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Do you include static friction on a free body diagram for a static box on a flat surface? Or do you just include Force of gravity and Normal force?

We know when the box is moving there is Frictional force opposing the movement but I am confused with the static friction when it is standing still.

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  • $\begingroup$ In what direction would it point? $\endgroup$ – M. Enns Aug 19 '17 at 1:42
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No. The magnitude of static friction (sf) is equal and opposite to the force applied. In your scenario the only force pair is the force of gravity and the normal force. Since there is no other force being applied to the object the sf is 0 and should not be part of the force diagram.

https://en.wikipedia.org/wiki/Friction#Static_friction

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In your free body diagram, you need to show static friction since it is an external force. It will always be equal and opposite to the force which is applied horizontally to the box.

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There can be two cases :-

  1. If any external force is applied but still the box in at rest.

  2. If no external force is applied on the box then also it would be at rest.

It depends on if any external force is applied on the box but still it is not moving then you need to include the static friction but if no external force is applied on the box then you dont need to include the static friction.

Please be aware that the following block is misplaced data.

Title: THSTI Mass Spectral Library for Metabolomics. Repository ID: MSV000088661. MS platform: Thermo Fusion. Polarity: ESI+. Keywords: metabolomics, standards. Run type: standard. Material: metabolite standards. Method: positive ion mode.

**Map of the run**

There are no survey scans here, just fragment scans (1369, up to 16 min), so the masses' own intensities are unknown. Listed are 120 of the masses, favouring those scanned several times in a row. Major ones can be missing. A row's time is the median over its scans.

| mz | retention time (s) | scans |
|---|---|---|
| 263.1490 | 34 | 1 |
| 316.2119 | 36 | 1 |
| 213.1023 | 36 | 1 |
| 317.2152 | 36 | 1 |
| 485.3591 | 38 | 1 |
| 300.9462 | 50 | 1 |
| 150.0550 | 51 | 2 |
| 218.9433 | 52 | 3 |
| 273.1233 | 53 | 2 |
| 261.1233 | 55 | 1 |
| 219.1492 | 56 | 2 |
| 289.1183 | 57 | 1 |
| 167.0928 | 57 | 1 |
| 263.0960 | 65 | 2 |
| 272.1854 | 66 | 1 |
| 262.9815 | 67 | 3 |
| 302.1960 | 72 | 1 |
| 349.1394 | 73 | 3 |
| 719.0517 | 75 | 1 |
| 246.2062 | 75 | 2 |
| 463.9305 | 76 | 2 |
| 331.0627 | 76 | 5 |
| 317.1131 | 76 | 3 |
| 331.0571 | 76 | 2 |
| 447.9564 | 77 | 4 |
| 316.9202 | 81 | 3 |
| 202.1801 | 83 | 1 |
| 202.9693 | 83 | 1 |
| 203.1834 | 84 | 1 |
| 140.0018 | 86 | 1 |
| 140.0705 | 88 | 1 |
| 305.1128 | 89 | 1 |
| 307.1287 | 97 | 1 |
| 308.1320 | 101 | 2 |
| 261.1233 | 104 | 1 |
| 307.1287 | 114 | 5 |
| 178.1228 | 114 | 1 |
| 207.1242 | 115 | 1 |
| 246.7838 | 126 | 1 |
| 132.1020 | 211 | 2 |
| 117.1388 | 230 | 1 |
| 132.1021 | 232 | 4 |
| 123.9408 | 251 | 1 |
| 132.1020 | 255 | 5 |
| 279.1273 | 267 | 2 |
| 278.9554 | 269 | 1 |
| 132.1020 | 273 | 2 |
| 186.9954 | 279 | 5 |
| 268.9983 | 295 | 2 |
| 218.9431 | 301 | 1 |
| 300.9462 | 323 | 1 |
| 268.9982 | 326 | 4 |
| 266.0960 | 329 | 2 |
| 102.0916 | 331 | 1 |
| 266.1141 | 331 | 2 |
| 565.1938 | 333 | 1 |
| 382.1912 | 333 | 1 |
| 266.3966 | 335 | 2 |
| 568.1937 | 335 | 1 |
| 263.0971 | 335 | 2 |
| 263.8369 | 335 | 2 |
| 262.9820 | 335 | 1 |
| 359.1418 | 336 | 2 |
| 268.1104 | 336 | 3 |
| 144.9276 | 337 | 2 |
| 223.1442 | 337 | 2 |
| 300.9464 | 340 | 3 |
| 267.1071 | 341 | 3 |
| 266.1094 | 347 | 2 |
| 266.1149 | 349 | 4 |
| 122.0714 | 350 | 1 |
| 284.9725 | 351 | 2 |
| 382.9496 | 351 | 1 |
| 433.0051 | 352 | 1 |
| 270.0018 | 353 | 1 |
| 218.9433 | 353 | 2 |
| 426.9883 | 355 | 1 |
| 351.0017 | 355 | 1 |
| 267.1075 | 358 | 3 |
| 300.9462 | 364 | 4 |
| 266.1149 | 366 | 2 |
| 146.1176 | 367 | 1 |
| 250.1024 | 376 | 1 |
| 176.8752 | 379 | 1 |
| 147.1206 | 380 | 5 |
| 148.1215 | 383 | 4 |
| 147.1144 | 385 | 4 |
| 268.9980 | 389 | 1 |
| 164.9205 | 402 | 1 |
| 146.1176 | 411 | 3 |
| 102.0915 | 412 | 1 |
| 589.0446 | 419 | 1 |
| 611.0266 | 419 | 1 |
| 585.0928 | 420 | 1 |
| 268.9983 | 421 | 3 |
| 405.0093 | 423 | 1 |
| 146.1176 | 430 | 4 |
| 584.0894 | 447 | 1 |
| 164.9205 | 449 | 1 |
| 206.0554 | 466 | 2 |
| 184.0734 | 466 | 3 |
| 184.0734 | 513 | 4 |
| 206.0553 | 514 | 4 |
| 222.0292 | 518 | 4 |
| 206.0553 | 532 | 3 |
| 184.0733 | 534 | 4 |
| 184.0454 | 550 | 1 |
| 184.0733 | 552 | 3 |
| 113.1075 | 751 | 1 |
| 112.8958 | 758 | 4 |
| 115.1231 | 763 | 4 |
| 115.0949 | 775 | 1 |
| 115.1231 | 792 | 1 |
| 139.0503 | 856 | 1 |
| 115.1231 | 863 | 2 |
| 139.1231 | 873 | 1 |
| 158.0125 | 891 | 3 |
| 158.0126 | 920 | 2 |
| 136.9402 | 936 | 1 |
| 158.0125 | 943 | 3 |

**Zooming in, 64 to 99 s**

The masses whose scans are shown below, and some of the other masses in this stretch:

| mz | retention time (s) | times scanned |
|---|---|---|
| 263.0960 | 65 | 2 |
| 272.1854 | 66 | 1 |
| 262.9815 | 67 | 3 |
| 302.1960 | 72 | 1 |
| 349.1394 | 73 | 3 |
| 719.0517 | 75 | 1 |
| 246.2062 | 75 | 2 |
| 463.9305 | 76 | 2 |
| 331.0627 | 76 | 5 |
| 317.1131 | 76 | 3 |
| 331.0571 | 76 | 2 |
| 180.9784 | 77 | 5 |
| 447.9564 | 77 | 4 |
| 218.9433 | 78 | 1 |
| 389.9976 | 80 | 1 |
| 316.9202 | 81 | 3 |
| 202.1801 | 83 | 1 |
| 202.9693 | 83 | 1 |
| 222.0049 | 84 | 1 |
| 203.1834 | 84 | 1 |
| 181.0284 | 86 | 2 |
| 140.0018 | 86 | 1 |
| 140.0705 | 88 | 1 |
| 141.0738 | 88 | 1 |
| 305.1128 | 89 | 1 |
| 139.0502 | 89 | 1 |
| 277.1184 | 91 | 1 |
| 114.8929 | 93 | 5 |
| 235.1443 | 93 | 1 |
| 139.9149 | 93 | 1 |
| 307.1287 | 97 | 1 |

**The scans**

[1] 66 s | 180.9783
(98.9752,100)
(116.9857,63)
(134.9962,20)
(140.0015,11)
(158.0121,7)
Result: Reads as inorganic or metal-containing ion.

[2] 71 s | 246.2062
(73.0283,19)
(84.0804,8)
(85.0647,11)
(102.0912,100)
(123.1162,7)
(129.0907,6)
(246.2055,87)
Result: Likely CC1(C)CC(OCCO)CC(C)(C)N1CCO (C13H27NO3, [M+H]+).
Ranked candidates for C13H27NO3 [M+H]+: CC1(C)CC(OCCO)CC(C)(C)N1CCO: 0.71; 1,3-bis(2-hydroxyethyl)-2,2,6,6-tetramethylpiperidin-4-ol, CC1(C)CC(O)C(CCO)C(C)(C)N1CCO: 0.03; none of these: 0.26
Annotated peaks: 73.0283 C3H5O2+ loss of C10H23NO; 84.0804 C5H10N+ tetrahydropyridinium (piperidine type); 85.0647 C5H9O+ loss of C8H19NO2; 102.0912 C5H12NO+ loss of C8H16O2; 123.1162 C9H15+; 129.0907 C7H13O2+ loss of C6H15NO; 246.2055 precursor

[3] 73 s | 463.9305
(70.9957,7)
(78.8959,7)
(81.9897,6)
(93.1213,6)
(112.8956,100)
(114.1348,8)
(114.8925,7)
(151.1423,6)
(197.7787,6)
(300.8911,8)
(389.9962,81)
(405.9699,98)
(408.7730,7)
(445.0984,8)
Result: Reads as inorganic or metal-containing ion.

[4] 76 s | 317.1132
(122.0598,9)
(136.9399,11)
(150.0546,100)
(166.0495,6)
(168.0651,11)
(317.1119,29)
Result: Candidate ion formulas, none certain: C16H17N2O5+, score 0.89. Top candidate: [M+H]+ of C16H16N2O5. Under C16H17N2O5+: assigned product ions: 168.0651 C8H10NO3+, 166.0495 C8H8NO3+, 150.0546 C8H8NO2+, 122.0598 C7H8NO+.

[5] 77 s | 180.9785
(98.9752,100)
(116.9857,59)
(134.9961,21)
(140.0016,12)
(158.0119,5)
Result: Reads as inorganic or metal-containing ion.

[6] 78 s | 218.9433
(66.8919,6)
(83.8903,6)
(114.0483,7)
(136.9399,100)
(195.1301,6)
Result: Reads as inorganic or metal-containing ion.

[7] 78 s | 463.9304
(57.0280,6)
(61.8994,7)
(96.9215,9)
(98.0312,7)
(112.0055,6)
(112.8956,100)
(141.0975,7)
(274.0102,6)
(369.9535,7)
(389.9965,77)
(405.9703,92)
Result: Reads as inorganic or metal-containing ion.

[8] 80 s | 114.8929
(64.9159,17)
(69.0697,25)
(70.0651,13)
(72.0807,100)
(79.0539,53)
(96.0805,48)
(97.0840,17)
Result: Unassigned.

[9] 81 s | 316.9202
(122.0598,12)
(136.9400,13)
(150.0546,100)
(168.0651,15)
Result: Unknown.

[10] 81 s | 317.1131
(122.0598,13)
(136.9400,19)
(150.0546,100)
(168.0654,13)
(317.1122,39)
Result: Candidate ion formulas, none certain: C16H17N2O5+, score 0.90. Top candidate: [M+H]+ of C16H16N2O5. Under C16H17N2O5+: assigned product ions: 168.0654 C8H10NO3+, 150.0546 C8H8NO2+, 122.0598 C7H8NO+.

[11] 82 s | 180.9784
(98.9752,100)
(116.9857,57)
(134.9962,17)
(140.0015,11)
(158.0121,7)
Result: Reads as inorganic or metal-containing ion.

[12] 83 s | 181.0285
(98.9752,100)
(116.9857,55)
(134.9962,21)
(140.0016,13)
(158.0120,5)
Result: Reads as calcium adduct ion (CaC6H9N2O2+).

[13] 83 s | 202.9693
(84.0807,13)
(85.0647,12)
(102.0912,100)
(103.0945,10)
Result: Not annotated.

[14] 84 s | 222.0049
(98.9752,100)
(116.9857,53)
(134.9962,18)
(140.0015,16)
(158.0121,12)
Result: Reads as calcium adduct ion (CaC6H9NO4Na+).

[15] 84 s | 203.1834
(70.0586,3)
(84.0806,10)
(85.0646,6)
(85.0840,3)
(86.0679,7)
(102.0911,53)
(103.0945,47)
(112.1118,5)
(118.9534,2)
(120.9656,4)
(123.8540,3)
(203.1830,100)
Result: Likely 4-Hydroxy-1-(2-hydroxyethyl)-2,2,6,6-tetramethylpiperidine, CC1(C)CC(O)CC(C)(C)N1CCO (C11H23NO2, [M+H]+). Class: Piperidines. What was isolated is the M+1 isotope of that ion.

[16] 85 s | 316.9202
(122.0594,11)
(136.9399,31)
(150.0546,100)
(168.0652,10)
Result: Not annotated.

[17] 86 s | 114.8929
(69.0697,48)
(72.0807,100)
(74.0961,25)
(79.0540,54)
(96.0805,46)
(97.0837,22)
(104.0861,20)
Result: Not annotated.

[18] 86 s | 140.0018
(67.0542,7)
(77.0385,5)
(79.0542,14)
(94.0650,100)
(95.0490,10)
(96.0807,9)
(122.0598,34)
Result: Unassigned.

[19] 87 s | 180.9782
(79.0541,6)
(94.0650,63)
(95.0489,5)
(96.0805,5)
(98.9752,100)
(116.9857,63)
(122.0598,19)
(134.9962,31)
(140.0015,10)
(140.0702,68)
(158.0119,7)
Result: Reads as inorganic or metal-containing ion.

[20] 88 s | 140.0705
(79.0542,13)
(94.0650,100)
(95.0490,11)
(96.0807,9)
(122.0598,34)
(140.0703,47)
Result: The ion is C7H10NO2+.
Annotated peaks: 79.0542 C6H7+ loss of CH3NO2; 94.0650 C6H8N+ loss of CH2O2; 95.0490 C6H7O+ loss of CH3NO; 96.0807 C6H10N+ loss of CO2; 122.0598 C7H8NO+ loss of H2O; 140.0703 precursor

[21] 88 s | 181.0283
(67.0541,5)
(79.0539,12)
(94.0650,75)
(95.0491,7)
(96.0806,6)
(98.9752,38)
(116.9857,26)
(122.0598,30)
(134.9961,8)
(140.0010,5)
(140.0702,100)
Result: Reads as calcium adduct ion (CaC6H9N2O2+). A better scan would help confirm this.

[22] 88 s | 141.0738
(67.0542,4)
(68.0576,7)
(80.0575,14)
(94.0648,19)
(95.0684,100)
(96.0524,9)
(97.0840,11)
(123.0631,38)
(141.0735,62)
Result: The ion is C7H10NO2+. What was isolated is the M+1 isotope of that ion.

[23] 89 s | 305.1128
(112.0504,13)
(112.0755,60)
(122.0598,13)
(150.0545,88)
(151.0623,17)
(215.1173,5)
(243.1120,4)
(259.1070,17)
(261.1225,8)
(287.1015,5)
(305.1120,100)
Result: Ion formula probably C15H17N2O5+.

Just keep in mind that you will need to include the friction if any external force(except gravity and normal reaction) are applied on the object because friction always opposes the motion of any object. It can not act on a body until an external force is applied on that body which tries to move it.

Hope it helps!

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The static friction force is always on the diagram if it exists.

  • Imagine a box on an incline. Gravity pulls straight down, the normal force tilted perpendicularly from the incline, and then static friction pulls up along the incline. All must be drawn.
  • Then imagine a box on a flat surface. Gravity pulls down, the normal force pushes straight up. There is no static friction (it only comes into existence when needed to prevent sliding).

Bottom line: Remember that static friction only is present if it is needed to prevent something from sliding. And if present, it must be drawn like any other (external) force.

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